I generally try to keep an upbeat attitude, or at least muster a wry irony and sarcasm, and to avoid moping. However after the sweetness of a false spring, the return of winter’s final spurning is hard to take. One has been wooed, and then cheated upon, or so it feels.
Here’s this morning’s weather map and radar. (Click to enlarge, if you really want to focus on misery.)
I try to see the bright side. For example, the sun is so high the snow didn’t stick to the roads, so there was no shoveling or plowing. (Please ignore the wheelbarrow behind the car, indicating I had to rush to get firewood in before it snowed. Oh, my aching back….but forget I said that. I’m fortunate to have wood, and a back to ache.)
And there is the positive side to think about. I don’t have to mow the grass, do I?
And, considering I have displayed such goodness and virtue, with my positive attitude, surely I will be rewarded by sunshine and tweeting birds. Right? So lets check out this evening’s map and radar. (Do not click to enlarge, unless you are feeling masochistic .)
What’s this? The maps show that the first storm blew up into a howling gale in the Gulf of Maine, giving us a bitter Sunday afternoon with snow flurries, and then, no sooner do those winds die down, then another ripple of low pressure brings further arctic snows our way, to make a miserable Monday morning more miserable than Mondays already are.
What kind of reward is this? After all, I’m a sensitive poet. I need to be pampered. This sort of bullshit gets the violins of my self-pity wailing so badly strings start breaking, and my poetry might be blighted into beastly doggeral.
God forgive me, but April snows do tempt one to question the entire concept of a compassionate God. I mean, what sort of God would allow daffodils to be wooed upwards by warmth to the point of blooming:
And then, rather than applauding the first blooms, hit them with this:
If even the flowers mope, should not I?
But here is where it gets interesting. Our forefathers went through a real downer of a time called The Great Depression, and had every reason to bitch and complain. But when you investigate the past, you discover that even this depressing-looking bunch didn’t do that.
You have to understand that in 1929 people saw the stock-market-crash snarl at them, and completely wipe out everything they had worked their entire lives for. For that reason I actually like the intense irony in this early version of the “Sunny Side Of The Street”.
However there can be little doubt that we Americans got better and better at making music of our misery, and this version of “Sunny Side Of The Street” is downright joyous.
To me this bizarre, cheerful behavior of humans, when they have every reason to roll over and stick their arms and legs in the air like a dead cow, is a real miracle. Who needs to walk on water, or see the sea parted? The sight of ordinary nobility seems so moving to me that I actually avoid it, because I’m a tough old dude and don’t much like it when my wife hands me a Kleenex. I tend to drag my heels when my wife wants to go out and see a chick-flick, because when I watch a tearjerker I wind up biting my lip, and then doing those weird inhalations one does just before a sob, and wind up shedding twice as many tears as my wife does.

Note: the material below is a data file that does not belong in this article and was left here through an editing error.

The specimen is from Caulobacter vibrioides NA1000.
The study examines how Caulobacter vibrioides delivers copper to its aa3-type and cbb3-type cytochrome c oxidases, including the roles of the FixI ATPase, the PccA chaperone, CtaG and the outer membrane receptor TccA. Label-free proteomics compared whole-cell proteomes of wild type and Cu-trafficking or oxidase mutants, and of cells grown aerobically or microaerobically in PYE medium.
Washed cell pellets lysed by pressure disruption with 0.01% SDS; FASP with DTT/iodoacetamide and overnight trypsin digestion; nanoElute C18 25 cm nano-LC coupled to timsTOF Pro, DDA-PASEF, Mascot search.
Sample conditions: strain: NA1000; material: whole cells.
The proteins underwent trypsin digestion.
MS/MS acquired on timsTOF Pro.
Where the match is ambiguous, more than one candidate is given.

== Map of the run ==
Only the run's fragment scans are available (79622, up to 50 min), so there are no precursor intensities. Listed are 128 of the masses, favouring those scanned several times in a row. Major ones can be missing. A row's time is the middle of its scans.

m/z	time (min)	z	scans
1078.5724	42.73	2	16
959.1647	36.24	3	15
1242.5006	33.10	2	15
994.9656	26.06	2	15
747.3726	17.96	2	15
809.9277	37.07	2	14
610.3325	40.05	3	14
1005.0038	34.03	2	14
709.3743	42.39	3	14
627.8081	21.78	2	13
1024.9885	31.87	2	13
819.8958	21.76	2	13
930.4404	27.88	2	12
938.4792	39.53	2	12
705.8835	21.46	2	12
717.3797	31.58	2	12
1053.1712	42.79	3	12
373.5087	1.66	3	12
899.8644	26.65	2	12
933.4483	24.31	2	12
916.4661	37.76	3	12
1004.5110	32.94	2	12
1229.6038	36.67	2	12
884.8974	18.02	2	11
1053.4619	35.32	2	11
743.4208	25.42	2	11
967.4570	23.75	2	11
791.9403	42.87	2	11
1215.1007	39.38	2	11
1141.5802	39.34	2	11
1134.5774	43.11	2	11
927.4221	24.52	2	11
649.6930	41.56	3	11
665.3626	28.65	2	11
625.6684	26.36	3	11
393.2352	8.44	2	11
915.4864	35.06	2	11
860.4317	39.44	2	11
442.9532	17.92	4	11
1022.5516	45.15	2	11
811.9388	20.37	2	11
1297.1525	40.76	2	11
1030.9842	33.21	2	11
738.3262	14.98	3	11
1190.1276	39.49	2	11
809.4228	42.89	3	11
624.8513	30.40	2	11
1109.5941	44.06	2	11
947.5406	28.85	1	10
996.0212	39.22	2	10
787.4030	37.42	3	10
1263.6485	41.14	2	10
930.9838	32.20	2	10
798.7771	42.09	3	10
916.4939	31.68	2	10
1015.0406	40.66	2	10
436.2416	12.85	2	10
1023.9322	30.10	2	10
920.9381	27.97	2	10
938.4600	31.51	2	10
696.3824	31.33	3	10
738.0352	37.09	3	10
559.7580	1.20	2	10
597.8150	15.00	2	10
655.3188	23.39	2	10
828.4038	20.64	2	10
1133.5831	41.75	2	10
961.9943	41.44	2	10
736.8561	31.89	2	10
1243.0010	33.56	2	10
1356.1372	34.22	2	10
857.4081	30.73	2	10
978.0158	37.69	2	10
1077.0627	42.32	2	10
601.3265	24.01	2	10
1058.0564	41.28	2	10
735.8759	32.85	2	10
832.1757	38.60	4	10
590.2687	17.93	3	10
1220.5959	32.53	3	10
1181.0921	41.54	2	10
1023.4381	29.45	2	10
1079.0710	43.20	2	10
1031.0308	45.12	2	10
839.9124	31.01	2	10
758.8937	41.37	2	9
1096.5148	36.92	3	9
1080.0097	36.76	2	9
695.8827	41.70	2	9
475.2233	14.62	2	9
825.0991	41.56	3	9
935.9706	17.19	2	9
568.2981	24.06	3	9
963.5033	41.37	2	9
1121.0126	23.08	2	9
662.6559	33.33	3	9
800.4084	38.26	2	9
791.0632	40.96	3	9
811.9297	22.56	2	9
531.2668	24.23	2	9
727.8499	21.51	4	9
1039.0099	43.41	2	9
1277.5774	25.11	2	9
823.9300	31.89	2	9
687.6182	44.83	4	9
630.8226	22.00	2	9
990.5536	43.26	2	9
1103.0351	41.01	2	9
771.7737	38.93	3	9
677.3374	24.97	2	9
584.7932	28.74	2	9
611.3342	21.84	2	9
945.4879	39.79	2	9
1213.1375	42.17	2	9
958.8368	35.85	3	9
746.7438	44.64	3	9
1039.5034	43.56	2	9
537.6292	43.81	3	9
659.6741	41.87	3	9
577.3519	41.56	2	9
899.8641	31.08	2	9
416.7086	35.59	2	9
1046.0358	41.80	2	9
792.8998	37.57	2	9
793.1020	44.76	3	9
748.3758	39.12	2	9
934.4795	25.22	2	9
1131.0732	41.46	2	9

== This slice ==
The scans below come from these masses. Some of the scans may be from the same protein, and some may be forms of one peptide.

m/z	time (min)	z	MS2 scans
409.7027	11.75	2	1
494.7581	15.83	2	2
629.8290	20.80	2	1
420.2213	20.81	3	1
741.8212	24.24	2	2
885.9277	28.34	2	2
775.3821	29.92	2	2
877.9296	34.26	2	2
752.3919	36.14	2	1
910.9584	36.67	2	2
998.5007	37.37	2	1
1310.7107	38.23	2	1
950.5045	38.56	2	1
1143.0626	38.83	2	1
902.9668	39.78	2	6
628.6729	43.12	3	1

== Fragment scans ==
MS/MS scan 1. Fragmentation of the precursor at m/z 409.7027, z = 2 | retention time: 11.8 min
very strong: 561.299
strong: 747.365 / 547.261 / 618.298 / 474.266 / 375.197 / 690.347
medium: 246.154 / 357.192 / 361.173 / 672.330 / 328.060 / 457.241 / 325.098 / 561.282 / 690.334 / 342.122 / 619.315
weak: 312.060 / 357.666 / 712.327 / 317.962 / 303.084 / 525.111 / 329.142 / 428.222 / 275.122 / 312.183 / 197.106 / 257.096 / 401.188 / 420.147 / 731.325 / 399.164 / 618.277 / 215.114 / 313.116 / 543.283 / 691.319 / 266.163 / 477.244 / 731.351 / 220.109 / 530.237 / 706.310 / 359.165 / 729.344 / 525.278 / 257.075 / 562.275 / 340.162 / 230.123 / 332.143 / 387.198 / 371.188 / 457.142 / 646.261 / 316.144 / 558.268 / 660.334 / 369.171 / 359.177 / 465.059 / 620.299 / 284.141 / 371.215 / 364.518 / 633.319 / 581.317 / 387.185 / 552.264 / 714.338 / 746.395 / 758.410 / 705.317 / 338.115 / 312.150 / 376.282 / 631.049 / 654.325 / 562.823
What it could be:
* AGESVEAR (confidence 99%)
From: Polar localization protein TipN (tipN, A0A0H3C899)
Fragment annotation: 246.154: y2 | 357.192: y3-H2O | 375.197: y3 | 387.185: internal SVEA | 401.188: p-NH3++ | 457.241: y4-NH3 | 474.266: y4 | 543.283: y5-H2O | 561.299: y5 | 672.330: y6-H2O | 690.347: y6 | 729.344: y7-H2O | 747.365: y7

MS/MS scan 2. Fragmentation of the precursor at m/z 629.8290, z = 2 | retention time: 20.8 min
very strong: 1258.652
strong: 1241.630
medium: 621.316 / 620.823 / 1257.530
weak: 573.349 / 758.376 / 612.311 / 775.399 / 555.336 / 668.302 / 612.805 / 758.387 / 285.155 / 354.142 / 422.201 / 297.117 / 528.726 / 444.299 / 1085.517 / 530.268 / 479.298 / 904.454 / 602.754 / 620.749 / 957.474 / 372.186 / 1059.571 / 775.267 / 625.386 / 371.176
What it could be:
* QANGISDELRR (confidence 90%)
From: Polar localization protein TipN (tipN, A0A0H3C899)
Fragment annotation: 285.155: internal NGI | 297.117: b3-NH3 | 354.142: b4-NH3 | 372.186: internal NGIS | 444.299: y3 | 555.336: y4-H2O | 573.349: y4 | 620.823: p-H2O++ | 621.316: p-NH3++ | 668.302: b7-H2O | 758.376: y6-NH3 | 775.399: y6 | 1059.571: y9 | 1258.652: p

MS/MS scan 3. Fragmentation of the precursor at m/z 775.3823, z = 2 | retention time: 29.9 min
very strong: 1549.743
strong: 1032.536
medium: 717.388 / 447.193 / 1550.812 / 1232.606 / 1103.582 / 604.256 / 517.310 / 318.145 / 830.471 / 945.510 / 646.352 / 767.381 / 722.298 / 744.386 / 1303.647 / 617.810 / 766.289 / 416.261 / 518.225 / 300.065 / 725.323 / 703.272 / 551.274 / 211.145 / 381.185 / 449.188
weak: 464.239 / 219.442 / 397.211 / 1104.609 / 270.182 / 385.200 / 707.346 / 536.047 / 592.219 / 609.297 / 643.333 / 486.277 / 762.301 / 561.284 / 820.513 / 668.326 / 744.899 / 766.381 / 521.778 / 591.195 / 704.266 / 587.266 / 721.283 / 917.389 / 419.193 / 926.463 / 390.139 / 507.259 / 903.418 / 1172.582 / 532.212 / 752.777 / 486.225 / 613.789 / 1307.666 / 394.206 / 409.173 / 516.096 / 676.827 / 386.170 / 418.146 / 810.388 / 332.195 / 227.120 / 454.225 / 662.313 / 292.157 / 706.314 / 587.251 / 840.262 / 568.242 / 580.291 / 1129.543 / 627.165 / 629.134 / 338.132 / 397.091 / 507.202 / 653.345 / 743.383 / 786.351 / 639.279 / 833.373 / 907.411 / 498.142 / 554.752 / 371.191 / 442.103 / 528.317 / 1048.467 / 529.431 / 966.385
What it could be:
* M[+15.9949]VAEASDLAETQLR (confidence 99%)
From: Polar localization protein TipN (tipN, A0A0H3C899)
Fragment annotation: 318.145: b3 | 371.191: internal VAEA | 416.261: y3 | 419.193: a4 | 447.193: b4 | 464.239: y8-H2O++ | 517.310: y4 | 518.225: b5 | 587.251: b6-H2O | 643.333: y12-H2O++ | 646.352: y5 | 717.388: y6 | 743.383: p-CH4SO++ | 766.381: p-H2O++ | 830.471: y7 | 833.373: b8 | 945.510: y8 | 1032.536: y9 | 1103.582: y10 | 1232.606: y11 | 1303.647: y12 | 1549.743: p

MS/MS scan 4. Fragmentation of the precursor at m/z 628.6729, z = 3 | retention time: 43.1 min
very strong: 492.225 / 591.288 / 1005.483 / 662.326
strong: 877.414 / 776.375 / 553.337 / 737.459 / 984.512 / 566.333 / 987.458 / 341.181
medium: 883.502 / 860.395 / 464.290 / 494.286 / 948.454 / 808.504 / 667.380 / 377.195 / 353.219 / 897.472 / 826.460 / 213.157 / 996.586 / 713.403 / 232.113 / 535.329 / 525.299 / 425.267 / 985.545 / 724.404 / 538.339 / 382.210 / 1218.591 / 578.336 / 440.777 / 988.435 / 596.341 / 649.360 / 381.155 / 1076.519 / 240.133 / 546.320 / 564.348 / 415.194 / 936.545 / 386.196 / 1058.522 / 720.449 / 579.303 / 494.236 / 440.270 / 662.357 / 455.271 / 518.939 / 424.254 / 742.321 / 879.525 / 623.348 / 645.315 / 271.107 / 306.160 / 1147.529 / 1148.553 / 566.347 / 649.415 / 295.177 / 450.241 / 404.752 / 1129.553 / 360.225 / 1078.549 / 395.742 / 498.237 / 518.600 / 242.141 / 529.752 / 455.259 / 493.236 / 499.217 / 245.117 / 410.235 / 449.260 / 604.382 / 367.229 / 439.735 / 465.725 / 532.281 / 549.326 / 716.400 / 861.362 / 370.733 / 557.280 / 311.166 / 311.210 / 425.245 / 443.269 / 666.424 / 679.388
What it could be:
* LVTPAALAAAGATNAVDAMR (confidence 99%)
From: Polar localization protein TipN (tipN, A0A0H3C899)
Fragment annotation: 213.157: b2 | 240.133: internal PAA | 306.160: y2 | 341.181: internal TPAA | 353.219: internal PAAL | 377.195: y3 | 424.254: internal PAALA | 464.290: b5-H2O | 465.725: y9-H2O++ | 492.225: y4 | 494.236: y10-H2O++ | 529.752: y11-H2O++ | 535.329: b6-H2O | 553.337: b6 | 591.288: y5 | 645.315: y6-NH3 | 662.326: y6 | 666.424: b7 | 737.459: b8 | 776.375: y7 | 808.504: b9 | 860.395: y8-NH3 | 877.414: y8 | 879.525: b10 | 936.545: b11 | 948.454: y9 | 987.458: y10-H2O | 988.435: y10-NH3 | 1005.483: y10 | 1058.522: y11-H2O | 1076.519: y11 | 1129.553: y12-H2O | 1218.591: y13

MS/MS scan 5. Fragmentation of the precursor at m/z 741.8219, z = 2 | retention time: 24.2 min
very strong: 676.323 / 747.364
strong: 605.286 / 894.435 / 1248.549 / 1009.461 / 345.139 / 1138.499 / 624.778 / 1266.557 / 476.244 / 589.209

Who needs that? I am basically a pragmatic Yankee, and I intellectually believe that when the going gets tough the tough get going. It does no intellectual good to bawl like a baby.
But maybe it does some emotional good, especially when you are powerless against some illness like cancer, or some financial factor like the Great Depression, or some political monster like Hitler. There are times we are faced with the fact we are not as big and tough as we like to believe.
In any case, my wife and I went to see a tearjerker called “Miracles From Heaven.” It’s about a family with a child who has an incurable illness. I know that subject sounds damn depressing, but I still recommend this movie.
After all, when we watch the news these days it sure does look like our whole planet has an incurable illness.
But perhaps we foolish humans need to be brought to our knees, before we learn how to sing.
Spring lied to me, and now daffodils mope
Weighted by snow, and hunched songbirds pout
From evergreen caves. I feel like a dope
For ever allowing my dreams to come out.
Like a young girl seduced by an old rake
Or a congregation robbed by a priest
Trust lies in ruins. Kindness seems to forsake
The kind, and the deserving get the least
As the crooked run off to long laugh last.
Why, then, is this strange smiling tickling lips?
Why, then, is this odd music standing fast?
What is this faith which, with white-knuckle-grips,
Uplifts like cream sails on clipper ships masts?
Is it the last who laugh the laugh that lasts?